10 of the Craziest Discoveries of 2012

French Bees Producing Colored Honey by Eating M&Ms
Although some might think multicolored honey is a sweet idea, the proud beekeepers of Ribeauville, France, disagree. Comstock/Comstock/Thinkstock

Blue and green honey? Mon dieu! Sounds like a fun, marketable product. But not to beekeepers in the town of Ribeauville, in northeastern France. France has tough standards for honey production. French honey must have standard coloration (nearly colorless to dark brown), and must come from the nectar of plants. So when the Ribeauville bees starting producing colorful versions of their sweetener, the beekeepers weren't happy [source: Andries].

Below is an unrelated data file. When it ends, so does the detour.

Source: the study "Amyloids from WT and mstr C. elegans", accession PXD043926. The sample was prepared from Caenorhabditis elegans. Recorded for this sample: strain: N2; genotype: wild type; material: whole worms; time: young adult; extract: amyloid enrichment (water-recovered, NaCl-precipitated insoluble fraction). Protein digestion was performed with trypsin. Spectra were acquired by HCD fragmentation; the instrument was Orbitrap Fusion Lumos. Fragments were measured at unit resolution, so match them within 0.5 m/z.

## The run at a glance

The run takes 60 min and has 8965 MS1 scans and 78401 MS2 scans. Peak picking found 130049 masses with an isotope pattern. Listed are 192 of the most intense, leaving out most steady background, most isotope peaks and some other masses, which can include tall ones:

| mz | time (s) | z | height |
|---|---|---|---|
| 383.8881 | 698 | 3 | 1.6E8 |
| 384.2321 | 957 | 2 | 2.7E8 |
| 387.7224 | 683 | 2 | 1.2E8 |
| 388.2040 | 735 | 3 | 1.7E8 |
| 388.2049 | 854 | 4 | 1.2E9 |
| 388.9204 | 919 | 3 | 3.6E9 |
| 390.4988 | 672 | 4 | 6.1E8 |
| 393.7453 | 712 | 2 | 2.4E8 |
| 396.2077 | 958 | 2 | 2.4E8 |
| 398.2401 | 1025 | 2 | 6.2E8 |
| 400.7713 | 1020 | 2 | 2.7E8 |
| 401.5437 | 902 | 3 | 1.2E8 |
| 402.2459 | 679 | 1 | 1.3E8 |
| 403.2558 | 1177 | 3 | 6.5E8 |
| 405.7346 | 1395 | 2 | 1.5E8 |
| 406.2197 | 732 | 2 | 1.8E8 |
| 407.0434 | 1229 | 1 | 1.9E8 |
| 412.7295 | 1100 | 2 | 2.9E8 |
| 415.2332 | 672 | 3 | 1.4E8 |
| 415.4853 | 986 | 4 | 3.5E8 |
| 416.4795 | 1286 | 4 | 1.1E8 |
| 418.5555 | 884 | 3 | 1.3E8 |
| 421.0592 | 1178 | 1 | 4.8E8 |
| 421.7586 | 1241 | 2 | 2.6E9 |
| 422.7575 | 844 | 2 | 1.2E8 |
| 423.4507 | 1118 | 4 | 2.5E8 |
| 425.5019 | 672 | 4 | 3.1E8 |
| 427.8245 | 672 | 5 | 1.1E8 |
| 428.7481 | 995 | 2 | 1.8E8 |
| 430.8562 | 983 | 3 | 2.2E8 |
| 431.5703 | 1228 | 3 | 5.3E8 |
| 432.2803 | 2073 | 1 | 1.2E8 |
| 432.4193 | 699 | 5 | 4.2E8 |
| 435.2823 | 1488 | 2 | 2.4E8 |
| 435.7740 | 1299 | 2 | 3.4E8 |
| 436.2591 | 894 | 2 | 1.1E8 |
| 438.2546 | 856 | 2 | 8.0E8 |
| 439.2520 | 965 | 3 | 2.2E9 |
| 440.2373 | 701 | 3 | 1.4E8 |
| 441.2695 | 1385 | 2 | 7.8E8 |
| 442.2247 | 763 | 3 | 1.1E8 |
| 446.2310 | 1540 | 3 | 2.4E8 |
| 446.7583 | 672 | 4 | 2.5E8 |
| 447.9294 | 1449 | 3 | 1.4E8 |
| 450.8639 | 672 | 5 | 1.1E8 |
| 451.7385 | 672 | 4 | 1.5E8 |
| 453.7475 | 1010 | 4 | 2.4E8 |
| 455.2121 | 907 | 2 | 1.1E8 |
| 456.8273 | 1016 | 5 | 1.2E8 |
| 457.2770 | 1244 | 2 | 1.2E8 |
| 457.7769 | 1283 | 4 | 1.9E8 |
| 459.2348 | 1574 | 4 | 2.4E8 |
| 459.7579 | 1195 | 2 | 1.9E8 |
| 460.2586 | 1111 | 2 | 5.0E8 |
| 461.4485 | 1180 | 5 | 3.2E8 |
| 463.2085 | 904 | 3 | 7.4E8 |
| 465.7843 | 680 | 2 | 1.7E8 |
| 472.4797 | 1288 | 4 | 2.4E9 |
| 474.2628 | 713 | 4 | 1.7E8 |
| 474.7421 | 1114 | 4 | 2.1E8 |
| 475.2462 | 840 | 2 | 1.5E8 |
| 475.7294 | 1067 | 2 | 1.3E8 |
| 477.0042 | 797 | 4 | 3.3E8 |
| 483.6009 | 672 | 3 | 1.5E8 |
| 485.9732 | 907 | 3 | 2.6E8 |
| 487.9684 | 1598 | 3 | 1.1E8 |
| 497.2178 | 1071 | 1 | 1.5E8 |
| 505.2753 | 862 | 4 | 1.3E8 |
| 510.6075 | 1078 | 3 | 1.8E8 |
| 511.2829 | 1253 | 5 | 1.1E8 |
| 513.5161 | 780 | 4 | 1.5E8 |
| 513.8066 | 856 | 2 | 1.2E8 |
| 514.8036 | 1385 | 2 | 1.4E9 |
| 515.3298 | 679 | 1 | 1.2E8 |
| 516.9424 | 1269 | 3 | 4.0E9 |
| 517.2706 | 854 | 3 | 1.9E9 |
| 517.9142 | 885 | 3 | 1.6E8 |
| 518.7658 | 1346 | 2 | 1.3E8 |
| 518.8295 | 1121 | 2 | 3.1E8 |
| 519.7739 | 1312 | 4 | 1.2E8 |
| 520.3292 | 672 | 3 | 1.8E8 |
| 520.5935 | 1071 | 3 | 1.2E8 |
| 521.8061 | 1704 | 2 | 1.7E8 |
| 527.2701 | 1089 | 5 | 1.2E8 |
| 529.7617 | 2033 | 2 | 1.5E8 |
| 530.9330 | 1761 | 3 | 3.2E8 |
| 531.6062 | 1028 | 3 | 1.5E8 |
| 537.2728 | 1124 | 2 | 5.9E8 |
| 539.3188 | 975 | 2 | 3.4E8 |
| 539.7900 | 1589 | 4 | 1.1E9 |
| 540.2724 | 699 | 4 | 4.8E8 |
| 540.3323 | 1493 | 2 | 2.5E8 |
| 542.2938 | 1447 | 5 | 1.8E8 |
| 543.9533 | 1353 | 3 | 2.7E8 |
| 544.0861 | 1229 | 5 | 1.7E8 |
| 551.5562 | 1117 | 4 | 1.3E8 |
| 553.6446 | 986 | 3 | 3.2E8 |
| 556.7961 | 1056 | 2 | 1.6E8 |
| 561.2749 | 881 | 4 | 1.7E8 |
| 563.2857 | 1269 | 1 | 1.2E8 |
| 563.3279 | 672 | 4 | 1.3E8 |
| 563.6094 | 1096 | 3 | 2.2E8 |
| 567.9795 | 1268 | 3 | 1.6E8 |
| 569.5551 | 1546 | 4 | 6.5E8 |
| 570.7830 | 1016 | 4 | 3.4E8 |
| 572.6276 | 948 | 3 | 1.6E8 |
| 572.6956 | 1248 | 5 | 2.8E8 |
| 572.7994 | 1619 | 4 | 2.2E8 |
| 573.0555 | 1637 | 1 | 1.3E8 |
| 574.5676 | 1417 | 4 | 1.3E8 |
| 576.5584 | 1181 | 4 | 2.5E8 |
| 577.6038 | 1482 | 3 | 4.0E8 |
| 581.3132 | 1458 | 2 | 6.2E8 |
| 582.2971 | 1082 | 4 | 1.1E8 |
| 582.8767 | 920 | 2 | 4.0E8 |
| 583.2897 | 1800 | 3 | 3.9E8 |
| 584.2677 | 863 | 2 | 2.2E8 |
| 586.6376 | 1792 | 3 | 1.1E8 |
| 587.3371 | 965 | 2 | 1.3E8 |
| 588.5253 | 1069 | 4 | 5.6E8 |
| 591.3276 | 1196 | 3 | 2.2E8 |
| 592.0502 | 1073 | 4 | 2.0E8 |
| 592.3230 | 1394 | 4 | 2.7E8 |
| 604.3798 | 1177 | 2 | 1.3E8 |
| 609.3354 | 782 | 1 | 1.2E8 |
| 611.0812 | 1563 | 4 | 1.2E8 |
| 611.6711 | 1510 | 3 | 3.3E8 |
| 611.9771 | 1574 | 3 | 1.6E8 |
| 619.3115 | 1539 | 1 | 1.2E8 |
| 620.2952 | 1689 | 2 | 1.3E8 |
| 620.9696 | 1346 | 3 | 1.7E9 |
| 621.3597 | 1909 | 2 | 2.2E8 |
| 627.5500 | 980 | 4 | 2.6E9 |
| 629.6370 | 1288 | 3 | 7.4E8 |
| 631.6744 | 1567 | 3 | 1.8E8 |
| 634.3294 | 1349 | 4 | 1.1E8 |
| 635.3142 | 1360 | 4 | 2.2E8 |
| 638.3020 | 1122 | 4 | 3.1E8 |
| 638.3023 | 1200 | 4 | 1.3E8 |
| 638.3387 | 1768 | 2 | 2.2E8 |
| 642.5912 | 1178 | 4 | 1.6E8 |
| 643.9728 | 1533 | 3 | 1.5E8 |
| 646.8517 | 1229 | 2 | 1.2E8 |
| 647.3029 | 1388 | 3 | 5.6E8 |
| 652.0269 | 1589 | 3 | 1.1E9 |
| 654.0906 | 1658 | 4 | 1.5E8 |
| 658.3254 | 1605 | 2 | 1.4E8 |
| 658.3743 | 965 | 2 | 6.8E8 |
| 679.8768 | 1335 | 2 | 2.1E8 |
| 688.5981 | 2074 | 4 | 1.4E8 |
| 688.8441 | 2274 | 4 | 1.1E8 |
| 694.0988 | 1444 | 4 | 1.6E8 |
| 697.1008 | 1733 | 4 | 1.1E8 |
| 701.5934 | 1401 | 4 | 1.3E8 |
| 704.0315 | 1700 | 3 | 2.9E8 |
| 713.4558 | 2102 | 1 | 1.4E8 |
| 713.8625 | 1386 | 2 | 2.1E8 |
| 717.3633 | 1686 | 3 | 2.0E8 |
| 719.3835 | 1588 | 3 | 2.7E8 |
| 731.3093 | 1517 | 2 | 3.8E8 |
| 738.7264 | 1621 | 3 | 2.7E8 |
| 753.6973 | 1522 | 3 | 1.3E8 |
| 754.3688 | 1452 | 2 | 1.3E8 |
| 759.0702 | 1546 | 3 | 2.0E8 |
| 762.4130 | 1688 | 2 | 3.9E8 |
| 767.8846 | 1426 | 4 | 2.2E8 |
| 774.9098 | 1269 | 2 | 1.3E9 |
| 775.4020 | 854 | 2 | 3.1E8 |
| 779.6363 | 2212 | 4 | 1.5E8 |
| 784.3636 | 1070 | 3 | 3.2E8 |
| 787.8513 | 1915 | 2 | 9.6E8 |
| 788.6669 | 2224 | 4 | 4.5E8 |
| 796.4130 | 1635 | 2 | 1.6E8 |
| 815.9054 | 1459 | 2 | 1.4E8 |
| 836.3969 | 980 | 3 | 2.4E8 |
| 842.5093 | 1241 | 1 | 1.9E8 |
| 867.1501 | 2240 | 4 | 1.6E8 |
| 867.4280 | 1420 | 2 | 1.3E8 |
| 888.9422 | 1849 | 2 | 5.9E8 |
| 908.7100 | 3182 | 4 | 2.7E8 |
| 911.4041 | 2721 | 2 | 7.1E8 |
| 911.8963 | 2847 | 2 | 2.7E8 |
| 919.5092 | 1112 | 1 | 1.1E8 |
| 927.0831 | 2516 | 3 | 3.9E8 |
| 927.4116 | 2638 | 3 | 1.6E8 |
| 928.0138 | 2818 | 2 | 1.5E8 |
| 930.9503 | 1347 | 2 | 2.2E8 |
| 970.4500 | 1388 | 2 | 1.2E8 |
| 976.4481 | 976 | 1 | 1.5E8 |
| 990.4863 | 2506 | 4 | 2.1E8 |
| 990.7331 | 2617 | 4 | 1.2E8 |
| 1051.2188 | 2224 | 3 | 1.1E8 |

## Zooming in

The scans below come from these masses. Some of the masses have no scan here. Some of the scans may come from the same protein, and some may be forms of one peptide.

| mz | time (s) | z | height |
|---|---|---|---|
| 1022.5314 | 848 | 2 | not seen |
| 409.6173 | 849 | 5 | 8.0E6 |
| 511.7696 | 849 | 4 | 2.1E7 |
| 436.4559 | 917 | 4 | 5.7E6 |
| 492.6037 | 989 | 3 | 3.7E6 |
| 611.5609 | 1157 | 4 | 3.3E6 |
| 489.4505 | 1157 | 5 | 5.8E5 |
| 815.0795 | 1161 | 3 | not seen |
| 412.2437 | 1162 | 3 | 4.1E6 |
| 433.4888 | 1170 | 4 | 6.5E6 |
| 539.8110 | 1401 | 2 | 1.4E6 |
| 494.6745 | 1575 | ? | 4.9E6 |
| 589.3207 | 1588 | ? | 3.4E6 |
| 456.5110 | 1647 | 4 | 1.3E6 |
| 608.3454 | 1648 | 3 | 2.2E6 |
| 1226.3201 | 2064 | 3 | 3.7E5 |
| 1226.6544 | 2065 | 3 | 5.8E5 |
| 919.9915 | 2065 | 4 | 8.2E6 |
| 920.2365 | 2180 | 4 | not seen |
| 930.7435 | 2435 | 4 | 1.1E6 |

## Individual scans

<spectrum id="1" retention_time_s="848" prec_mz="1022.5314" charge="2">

An investigation ensued, and the beekeepers discovered the culprit: a neighboring biogas factory. The plant was processing colored M&Ms, and storing the sweet waste material outside and in uncovered containers. That lured the Ribeauville bees from their hives 2.5 miles (4 kilometers) away, and they promptly began pigging out on the sugary remains. Next thing you know, blue and green honey [source: Andries].

Employees at the waste-processing plant cleaned the outdoor and uncovered containers, then moved all remains into a covered hall [source: Andries]. A bummer for the bees, most likely.